The following transfer function, which is composed of a high-pass
filter in cascade with a low-pass filter, allows obtaining velocity
estimates from position measurements
G(s) =
400s
s + 400
500
s + 500
.
The lowpass filter attenuates the highfrequency components of
the positionsignal. The Simulink diagrams use a sampling period of
0.1 ms and the ODE5 solver. Fig. 2 depicts the experimental setup.
3.2. Experiments
3.2.1. Parameter identification
Two Duffing systems generate the signal used for exciting the
servomechanism
x
1i
= x
2i

i
(31)
x
2i
= [0.25 + x
2i
+ x
1i
1.05x
3
1i
+0.3 sin(
i
t)]
i
; i = 1, 2
s
e
= 7x
11
5x
12
; x
1i
(0) = 0; x
2i
(0) = 0;

1
= 1 rad/s;
2
= 2 rad/s.
This type of chaotic excitation was proposed in [24] for pa-
rameter identification of a speed controlled servomotor. Fig. 3
shows the time evolution of s
e
. The gains for the PD controller are
k
p
= 10 and k
d
= 0.28, and the update law gains are = diag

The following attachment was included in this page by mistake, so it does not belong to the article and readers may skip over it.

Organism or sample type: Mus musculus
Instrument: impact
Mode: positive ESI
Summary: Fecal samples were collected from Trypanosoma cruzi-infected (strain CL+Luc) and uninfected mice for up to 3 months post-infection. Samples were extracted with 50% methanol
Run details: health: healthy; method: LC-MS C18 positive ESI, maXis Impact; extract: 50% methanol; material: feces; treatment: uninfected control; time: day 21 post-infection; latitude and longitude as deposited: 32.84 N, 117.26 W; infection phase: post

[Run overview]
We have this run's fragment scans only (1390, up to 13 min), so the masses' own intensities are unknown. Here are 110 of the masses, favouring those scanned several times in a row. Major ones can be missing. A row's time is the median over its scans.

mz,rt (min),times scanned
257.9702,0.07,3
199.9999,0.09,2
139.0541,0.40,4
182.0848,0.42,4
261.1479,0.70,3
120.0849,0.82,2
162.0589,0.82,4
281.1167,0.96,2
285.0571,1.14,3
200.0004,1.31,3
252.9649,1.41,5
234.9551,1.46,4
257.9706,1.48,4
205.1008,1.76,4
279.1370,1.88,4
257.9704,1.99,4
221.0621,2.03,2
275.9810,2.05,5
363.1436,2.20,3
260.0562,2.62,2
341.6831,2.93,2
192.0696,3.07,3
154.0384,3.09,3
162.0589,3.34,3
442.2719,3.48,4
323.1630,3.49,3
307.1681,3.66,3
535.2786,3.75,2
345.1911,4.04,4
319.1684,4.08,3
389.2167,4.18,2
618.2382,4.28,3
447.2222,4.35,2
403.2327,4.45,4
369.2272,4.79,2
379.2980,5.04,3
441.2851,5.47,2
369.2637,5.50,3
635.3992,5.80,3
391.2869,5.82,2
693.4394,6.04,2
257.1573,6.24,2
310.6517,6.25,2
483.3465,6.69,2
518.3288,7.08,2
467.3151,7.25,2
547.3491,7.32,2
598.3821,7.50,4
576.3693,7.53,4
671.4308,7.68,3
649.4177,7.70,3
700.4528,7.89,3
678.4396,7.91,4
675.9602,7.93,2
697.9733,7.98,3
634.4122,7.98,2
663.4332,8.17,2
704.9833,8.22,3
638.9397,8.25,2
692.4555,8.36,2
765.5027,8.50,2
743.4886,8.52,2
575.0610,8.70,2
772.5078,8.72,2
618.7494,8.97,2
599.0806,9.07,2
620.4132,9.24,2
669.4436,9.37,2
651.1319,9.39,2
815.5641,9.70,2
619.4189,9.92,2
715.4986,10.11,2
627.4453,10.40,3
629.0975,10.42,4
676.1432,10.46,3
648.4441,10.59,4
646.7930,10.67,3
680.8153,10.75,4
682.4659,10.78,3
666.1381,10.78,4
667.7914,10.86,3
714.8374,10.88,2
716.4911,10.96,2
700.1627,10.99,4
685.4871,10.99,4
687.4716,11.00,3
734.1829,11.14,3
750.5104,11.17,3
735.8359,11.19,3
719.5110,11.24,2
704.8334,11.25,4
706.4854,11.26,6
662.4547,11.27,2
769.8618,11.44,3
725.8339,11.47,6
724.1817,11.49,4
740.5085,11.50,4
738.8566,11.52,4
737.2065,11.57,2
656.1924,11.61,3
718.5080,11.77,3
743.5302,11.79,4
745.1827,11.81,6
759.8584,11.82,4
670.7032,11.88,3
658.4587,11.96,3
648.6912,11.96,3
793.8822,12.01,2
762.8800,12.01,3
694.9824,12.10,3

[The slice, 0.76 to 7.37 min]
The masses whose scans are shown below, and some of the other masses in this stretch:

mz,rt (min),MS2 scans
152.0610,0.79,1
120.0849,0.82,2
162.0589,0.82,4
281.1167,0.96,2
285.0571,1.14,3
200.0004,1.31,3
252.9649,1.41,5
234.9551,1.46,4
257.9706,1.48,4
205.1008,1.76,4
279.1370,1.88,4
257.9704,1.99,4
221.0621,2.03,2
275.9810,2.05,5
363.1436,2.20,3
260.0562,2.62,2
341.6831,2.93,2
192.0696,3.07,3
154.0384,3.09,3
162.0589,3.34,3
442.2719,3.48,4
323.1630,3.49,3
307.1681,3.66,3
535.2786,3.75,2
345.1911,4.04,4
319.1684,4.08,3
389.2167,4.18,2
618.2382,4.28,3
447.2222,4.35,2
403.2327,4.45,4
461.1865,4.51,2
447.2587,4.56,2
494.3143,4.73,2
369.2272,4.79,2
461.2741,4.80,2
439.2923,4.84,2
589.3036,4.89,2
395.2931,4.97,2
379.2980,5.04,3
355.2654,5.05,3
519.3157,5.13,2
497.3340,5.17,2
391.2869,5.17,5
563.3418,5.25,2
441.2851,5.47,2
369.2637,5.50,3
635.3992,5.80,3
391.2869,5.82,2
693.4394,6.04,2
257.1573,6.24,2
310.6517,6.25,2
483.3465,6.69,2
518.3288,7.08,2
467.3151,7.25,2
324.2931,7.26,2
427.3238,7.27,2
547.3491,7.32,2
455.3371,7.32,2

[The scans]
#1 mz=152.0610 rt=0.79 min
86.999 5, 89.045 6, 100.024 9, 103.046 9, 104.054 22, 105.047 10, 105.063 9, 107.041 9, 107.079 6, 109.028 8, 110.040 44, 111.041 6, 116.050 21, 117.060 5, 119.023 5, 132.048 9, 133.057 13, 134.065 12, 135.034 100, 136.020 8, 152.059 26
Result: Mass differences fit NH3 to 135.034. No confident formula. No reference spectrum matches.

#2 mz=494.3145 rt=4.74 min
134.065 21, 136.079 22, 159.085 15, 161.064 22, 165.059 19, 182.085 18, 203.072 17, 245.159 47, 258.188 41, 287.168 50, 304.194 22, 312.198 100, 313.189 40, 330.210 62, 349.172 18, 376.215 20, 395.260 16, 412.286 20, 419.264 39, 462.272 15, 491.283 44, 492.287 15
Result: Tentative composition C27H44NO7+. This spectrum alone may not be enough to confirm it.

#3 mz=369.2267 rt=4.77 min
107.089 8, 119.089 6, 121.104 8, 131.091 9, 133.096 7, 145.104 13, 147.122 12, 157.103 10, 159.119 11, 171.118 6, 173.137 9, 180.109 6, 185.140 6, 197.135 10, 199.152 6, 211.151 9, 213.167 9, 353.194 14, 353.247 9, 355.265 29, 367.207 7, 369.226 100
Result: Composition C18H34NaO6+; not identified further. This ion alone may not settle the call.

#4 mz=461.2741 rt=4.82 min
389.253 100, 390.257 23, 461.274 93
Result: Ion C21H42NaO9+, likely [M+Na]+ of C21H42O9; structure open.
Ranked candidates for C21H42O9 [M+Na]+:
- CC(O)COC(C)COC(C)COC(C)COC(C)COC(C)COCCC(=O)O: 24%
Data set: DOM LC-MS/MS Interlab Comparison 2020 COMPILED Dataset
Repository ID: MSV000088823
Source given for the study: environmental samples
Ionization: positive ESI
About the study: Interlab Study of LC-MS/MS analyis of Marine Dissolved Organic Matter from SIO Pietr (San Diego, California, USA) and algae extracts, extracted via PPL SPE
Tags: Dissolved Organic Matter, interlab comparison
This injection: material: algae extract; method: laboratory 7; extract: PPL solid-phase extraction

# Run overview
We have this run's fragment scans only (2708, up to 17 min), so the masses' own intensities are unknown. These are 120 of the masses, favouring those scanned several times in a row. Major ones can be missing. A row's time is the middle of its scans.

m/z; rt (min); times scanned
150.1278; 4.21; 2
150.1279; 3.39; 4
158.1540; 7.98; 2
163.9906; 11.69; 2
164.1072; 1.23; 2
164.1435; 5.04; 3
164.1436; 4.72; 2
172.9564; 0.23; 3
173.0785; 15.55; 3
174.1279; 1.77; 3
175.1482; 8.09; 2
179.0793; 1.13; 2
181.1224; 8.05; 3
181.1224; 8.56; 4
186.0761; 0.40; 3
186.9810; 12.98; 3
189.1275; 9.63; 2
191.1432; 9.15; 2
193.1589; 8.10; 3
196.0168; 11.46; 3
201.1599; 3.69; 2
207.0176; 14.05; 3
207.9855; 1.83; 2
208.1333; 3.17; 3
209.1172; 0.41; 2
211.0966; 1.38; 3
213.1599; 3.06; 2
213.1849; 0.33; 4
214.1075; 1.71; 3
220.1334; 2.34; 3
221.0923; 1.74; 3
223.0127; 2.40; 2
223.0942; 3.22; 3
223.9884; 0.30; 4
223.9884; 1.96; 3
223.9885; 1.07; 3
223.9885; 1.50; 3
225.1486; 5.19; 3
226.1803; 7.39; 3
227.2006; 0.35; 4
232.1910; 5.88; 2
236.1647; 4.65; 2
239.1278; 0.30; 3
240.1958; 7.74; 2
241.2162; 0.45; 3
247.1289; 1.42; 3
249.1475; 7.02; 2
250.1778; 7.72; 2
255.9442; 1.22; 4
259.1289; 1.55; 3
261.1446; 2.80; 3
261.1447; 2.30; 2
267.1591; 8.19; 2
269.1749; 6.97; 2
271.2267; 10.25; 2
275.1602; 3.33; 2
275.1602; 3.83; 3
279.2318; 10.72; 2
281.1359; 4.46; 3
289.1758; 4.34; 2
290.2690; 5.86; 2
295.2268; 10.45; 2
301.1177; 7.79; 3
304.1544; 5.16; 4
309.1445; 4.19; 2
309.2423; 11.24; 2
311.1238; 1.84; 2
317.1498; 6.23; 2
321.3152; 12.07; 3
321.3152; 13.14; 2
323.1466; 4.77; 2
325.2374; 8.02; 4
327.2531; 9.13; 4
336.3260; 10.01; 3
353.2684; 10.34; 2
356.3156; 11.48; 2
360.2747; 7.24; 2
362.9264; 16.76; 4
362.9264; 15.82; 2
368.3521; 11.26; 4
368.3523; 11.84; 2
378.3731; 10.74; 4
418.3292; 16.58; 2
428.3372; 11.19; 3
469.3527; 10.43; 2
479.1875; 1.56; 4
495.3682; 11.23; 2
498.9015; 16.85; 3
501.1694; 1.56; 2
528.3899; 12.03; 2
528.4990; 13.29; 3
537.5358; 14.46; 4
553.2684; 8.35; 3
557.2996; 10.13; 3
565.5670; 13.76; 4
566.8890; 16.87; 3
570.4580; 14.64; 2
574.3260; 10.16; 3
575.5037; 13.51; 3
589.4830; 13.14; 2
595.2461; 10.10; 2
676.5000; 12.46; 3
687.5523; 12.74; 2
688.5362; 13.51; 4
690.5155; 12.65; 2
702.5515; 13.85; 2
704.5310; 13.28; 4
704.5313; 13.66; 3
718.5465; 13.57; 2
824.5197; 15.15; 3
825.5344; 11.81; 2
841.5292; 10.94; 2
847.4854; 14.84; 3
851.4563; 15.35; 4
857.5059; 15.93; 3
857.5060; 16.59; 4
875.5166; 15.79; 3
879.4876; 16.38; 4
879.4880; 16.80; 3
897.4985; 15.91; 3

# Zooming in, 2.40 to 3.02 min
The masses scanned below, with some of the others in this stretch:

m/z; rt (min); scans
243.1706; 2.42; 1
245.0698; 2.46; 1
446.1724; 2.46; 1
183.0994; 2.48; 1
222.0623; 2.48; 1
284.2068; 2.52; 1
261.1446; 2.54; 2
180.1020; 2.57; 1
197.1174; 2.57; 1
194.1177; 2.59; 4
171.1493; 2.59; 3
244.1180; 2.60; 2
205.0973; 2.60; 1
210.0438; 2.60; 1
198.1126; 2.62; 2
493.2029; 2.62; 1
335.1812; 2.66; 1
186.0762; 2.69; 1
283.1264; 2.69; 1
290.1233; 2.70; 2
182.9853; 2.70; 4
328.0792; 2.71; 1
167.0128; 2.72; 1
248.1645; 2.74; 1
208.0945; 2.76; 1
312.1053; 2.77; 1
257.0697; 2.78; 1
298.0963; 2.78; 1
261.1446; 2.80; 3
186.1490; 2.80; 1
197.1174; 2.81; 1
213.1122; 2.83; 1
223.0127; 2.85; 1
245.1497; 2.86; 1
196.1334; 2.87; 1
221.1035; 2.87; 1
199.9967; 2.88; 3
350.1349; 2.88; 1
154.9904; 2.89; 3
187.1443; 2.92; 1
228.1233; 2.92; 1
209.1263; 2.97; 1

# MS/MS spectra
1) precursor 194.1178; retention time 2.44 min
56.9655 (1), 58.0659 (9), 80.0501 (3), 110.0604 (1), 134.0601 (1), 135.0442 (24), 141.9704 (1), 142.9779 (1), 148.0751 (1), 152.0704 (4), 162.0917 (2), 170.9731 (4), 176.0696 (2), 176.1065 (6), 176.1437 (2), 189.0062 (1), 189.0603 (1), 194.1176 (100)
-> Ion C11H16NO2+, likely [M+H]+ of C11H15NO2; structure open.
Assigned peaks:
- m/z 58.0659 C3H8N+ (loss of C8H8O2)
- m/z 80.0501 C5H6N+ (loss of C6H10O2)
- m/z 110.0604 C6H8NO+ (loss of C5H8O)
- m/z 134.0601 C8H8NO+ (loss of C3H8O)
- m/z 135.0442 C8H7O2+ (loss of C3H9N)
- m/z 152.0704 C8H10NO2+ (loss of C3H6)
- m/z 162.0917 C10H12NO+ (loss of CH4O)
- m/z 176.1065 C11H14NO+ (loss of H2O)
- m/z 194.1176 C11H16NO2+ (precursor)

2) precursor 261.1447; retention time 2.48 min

_
12 3000 180 90
_
.
Fig. 4 shows the time evolution of the parameter estimates
obtained using the proposed approach. Fig. 5 depicts the input
error
u
and the evaluation of the PE condition (30) with v =
1
2
_
1 1 1 1
_
T
; the values for the PE condition in Fig. 5(b) are
Fig. 3. Chaotic excitation signal.
Fig. 4. Parameter estimates obtained using the CLIE method: a,

b, c, and

d.
shown every five seconds, i.e. = 5 s. Hence, the regressor vector
fulfills the PE condition during the experiment. Table 1 shows the
parameter estimates obtained from the experiment. They were
R. Garrido, R. Miranda / ISA Transactions ( ) 5
Fig. 5. Identification error and the PE condition time evolution for the CLIE method.
Table 1
Nominal parameters of the servomechanismand the parameter estimates obtained
using the CLIE method.
a

b c

d
Nominal parameters 0.193 137.78 0